One note, there are a couple of typos, but the most significant one is when I substituted Augustine for Constantine. The sentence reads, "Therefore, Augustine set precedents in his application of the Christian message for war mongering and empire building." Substitute Constantine for Augustine. It would then read like this: herefore, Constantine set precedents in his application of the Christian message for war mongering and empire building. Thanks

Andrew

Thanks for the summary Ryan... This may be a low blow but it is always interesting to hear this discussion and perspective from Americans!

mune

Joshua,
Thank you for your extensive response. Blog discussions can turn ugly fast, so thank you for both the thought and tone of your response. Israel did have a fairly terrible run, but the reason for that is stated in a fairly straightforward manner in the bible. They followed after idols and rejected their god. They were not invaded because they believed war could be the correct action. When they were loyal to God, he supported them in their battles. I realize there are limits to what we can extract from the OT – I’m not pushing for the invasion and conquering of our promised land – but I cannot see where you are getting that their willingness to fight when needed led to their demise. Also, considering the union of Christ and the God of the OT, God’s commands to Israel and his declared actions need to be squared with Christ’s pacifism.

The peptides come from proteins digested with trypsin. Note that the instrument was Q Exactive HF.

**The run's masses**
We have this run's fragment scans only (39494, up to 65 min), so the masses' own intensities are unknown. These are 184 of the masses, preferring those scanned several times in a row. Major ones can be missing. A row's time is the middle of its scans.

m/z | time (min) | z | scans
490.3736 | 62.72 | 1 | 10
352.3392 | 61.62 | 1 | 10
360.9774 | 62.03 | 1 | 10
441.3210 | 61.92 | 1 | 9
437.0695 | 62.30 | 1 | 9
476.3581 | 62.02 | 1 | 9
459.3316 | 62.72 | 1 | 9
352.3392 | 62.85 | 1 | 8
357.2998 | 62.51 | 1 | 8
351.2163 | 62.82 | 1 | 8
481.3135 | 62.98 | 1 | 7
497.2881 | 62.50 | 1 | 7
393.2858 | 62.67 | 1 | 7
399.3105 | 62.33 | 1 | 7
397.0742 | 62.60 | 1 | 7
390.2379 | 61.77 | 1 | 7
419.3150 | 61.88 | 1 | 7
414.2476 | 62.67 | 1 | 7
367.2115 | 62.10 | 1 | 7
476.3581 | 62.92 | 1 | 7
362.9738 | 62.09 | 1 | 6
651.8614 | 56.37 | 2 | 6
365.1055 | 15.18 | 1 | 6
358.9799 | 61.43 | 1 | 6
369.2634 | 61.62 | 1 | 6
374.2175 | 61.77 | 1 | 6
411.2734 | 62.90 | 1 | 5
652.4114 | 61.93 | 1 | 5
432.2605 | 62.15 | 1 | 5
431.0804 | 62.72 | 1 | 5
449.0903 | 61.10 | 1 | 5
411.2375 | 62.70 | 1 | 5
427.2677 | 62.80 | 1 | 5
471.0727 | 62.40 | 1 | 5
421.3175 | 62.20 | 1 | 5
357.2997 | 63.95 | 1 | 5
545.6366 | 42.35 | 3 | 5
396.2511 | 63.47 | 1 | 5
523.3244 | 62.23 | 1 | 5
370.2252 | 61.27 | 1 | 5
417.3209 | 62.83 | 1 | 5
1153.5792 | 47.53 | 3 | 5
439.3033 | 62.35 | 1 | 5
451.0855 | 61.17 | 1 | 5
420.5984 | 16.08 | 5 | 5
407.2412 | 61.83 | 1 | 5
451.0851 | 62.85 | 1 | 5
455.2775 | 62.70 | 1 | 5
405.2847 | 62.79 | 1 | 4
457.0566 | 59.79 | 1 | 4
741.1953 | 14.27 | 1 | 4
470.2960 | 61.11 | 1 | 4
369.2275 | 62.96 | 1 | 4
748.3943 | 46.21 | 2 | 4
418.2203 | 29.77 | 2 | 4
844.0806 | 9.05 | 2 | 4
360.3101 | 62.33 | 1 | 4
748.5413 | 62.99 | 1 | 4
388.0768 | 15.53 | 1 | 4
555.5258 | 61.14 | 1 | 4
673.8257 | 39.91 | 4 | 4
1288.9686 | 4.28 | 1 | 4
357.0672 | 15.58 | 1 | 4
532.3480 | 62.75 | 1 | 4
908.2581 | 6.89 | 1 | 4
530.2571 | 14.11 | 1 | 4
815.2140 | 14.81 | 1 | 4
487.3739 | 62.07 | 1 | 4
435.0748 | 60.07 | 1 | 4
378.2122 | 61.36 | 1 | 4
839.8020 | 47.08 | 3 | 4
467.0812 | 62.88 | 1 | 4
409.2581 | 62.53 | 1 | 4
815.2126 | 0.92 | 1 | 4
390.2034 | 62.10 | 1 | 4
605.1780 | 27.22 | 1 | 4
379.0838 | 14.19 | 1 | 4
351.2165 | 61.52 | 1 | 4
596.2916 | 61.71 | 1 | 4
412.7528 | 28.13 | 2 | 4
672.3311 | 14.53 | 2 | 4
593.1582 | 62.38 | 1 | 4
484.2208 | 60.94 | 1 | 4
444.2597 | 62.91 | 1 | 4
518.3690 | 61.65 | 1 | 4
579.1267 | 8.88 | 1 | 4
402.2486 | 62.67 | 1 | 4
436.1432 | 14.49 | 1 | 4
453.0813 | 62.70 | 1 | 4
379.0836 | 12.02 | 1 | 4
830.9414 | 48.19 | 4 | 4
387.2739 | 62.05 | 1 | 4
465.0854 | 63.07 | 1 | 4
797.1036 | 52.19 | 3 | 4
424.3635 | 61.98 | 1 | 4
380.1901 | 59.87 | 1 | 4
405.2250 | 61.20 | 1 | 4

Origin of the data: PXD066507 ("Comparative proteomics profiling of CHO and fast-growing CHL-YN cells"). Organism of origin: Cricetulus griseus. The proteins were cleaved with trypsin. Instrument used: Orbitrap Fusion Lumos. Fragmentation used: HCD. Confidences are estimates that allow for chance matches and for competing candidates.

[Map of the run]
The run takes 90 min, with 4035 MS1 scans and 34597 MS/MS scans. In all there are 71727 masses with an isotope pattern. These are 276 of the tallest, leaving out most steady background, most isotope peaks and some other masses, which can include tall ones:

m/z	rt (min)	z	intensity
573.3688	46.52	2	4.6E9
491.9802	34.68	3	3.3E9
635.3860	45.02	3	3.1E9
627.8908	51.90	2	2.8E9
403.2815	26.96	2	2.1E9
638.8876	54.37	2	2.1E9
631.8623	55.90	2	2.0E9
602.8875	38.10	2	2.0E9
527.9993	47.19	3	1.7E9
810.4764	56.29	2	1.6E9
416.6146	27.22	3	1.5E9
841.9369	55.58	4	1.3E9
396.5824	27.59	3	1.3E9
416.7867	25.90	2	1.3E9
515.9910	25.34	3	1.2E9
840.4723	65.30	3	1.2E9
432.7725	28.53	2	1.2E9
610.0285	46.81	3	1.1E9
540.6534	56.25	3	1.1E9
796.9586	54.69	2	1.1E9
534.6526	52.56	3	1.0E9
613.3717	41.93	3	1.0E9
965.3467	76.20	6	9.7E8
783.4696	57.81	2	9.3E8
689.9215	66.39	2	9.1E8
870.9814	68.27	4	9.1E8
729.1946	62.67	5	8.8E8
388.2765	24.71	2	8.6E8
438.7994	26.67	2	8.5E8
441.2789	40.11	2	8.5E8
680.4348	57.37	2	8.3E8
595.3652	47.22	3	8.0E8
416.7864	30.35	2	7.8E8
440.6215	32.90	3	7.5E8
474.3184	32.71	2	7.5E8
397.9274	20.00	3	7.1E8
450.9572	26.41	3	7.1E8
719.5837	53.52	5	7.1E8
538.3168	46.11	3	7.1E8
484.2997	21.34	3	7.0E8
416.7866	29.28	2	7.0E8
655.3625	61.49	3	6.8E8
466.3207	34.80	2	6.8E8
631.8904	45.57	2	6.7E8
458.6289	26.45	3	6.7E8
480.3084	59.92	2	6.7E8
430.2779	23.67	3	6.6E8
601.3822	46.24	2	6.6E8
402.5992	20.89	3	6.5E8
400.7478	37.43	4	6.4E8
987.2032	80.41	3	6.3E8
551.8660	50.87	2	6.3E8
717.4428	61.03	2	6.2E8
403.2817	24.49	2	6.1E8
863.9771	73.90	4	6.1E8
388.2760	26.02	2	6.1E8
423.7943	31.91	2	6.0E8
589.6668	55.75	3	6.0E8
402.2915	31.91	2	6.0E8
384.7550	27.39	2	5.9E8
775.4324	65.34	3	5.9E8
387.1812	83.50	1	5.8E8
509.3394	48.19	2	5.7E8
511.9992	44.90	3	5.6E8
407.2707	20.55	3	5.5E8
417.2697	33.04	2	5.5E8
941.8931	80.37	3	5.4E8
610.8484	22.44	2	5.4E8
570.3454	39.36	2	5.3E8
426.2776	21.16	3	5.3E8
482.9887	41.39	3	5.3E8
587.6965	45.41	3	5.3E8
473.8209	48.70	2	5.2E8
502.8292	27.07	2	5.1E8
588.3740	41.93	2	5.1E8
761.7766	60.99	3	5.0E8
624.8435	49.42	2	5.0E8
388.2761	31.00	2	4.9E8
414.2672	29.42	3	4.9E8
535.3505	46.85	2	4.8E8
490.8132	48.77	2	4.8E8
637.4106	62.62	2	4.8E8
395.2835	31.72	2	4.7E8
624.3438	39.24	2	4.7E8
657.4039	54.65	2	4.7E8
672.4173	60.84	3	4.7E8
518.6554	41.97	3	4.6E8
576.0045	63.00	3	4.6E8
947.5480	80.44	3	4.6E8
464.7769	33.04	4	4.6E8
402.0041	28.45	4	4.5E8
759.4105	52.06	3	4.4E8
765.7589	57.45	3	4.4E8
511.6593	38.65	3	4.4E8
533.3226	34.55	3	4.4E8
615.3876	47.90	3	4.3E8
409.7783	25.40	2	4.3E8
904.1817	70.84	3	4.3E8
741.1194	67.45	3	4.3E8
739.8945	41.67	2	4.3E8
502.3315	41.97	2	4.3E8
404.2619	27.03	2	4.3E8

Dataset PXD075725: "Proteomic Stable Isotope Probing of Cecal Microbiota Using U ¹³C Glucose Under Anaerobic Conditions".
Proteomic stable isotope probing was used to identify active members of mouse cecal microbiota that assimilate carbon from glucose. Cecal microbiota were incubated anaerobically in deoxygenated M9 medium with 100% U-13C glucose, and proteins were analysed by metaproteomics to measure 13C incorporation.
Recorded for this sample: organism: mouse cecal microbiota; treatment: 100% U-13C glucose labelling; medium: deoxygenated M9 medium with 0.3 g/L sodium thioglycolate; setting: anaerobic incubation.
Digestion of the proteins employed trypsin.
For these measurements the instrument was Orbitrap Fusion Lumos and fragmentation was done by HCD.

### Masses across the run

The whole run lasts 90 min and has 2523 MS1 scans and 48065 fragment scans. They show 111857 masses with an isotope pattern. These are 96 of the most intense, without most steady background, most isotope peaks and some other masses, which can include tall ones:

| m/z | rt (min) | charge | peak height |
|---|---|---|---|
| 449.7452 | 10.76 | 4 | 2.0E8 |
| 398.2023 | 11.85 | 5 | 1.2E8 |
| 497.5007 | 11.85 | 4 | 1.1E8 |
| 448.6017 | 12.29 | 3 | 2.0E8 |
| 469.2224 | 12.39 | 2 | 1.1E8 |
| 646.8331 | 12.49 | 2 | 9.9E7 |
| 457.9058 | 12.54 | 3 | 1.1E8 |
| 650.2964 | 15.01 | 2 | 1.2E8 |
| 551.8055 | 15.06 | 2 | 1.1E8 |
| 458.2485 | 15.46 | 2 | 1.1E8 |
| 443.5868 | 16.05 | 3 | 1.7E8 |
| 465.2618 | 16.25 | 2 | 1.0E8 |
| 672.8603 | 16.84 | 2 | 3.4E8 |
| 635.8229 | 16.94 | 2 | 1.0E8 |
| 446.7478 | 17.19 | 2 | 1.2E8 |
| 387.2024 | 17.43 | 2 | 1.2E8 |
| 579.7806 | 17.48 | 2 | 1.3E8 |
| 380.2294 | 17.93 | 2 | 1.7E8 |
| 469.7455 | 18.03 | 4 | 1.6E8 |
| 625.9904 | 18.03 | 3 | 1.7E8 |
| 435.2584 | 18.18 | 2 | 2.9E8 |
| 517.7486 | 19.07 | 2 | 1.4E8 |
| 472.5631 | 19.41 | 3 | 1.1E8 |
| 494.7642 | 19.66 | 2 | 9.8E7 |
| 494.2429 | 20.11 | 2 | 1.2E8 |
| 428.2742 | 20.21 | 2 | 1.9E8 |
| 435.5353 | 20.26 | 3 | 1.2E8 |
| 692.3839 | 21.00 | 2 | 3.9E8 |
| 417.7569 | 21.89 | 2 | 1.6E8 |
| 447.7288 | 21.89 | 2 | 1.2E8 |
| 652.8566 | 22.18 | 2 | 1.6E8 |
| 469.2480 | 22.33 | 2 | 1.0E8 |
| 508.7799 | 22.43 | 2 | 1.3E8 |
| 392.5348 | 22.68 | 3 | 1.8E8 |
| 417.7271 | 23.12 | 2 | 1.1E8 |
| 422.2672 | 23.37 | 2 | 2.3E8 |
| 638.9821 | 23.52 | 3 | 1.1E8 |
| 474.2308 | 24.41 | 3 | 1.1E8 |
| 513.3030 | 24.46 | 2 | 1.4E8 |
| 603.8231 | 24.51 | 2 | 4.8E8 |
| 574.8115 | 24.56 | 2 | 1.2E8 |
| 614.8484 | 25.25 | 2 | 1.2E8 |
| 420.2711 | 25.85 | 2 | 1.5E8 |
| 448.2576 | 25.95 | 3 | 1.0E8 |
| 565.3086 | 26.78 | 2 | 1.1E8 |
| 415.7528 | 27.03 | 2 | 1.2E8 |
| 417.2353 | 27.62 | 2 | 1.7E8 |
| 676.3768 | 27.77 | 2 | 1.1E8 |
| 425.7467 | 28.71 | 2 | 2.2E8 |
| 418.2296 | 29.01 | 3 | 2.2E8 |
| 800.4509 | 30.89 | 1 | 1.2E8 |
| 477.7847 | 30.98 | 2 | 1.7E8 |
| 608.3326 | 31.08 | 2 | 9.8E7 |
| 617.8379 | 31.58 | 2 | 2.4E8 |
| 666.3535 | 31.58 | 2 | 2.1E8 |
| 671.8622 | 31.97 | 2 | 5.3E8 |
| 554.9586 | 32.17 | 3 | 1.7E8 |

Also, regarding the Augustine/Jesus option, I think you are doing the same thing as Ryan.

1. Pacifism
2. Constant war and empire building based upon the validation of all earthly desires with the Christian title

Is there really no third way? Instead of validating a nation’s goal as Christian, could we seek to guide a nation to the actual values? I’m not sure how you make the leap from Augustine arguing a basic just war theory, through Constantine co-opting it and its being used historically to justify unjust wars, to that being the only option outside of pacifism. Why could a nation not simply justly apply the just war theory? Why is the only option war mongering? I don’t think the slope is that slippery. Honestly, almost every church structure has eventually led to a breakdown and abuse. Are churches the wrong idea? (Jesus wasn’t a part of one.)

Christ truly was peaceful (with the exception of the temple cleansing) during his earthly reign, but I am curious how far you believe this model of pacifism should run. I understand that war falls outside the range. What about police with guns? Night sticks? Does spanking qualify? Is it only actions leading to death or truly any show of painful force? I am asking this in full seriousness. A sticking point for Christ as the model of pacifism is how far we are to absolutize his actions on earth.

Ryan

Wow, this got some interest! Thanks for contributing...

Mune, re: your first comment -- I am saying emerging churches root their practices in Jesus. I'm not starting a debate on just war vs. pacificism.

Christy, emerging churches are the first post-Christendom movements -- I am with you 100% that there were faithful prophetic communities during 400-1950. But they existed during the period of Christendom, not post-Christendom.

Christy, I never said or meant to imply that peacemaking was new or original to emerging churches at all. I acknowledge these movements as valid and prophetic, but they happened while there was still a semblance of Protestant closeness to power (which they opposed), and which, since the 60s, has been ever crumbling.

Mune, on your second post, yes, there are some other options -- and these would probably better as new posts -- Glen Stassen's just peacemaking for one -- taking concrete actions to prevent war (still rooted in the sermon on the mount).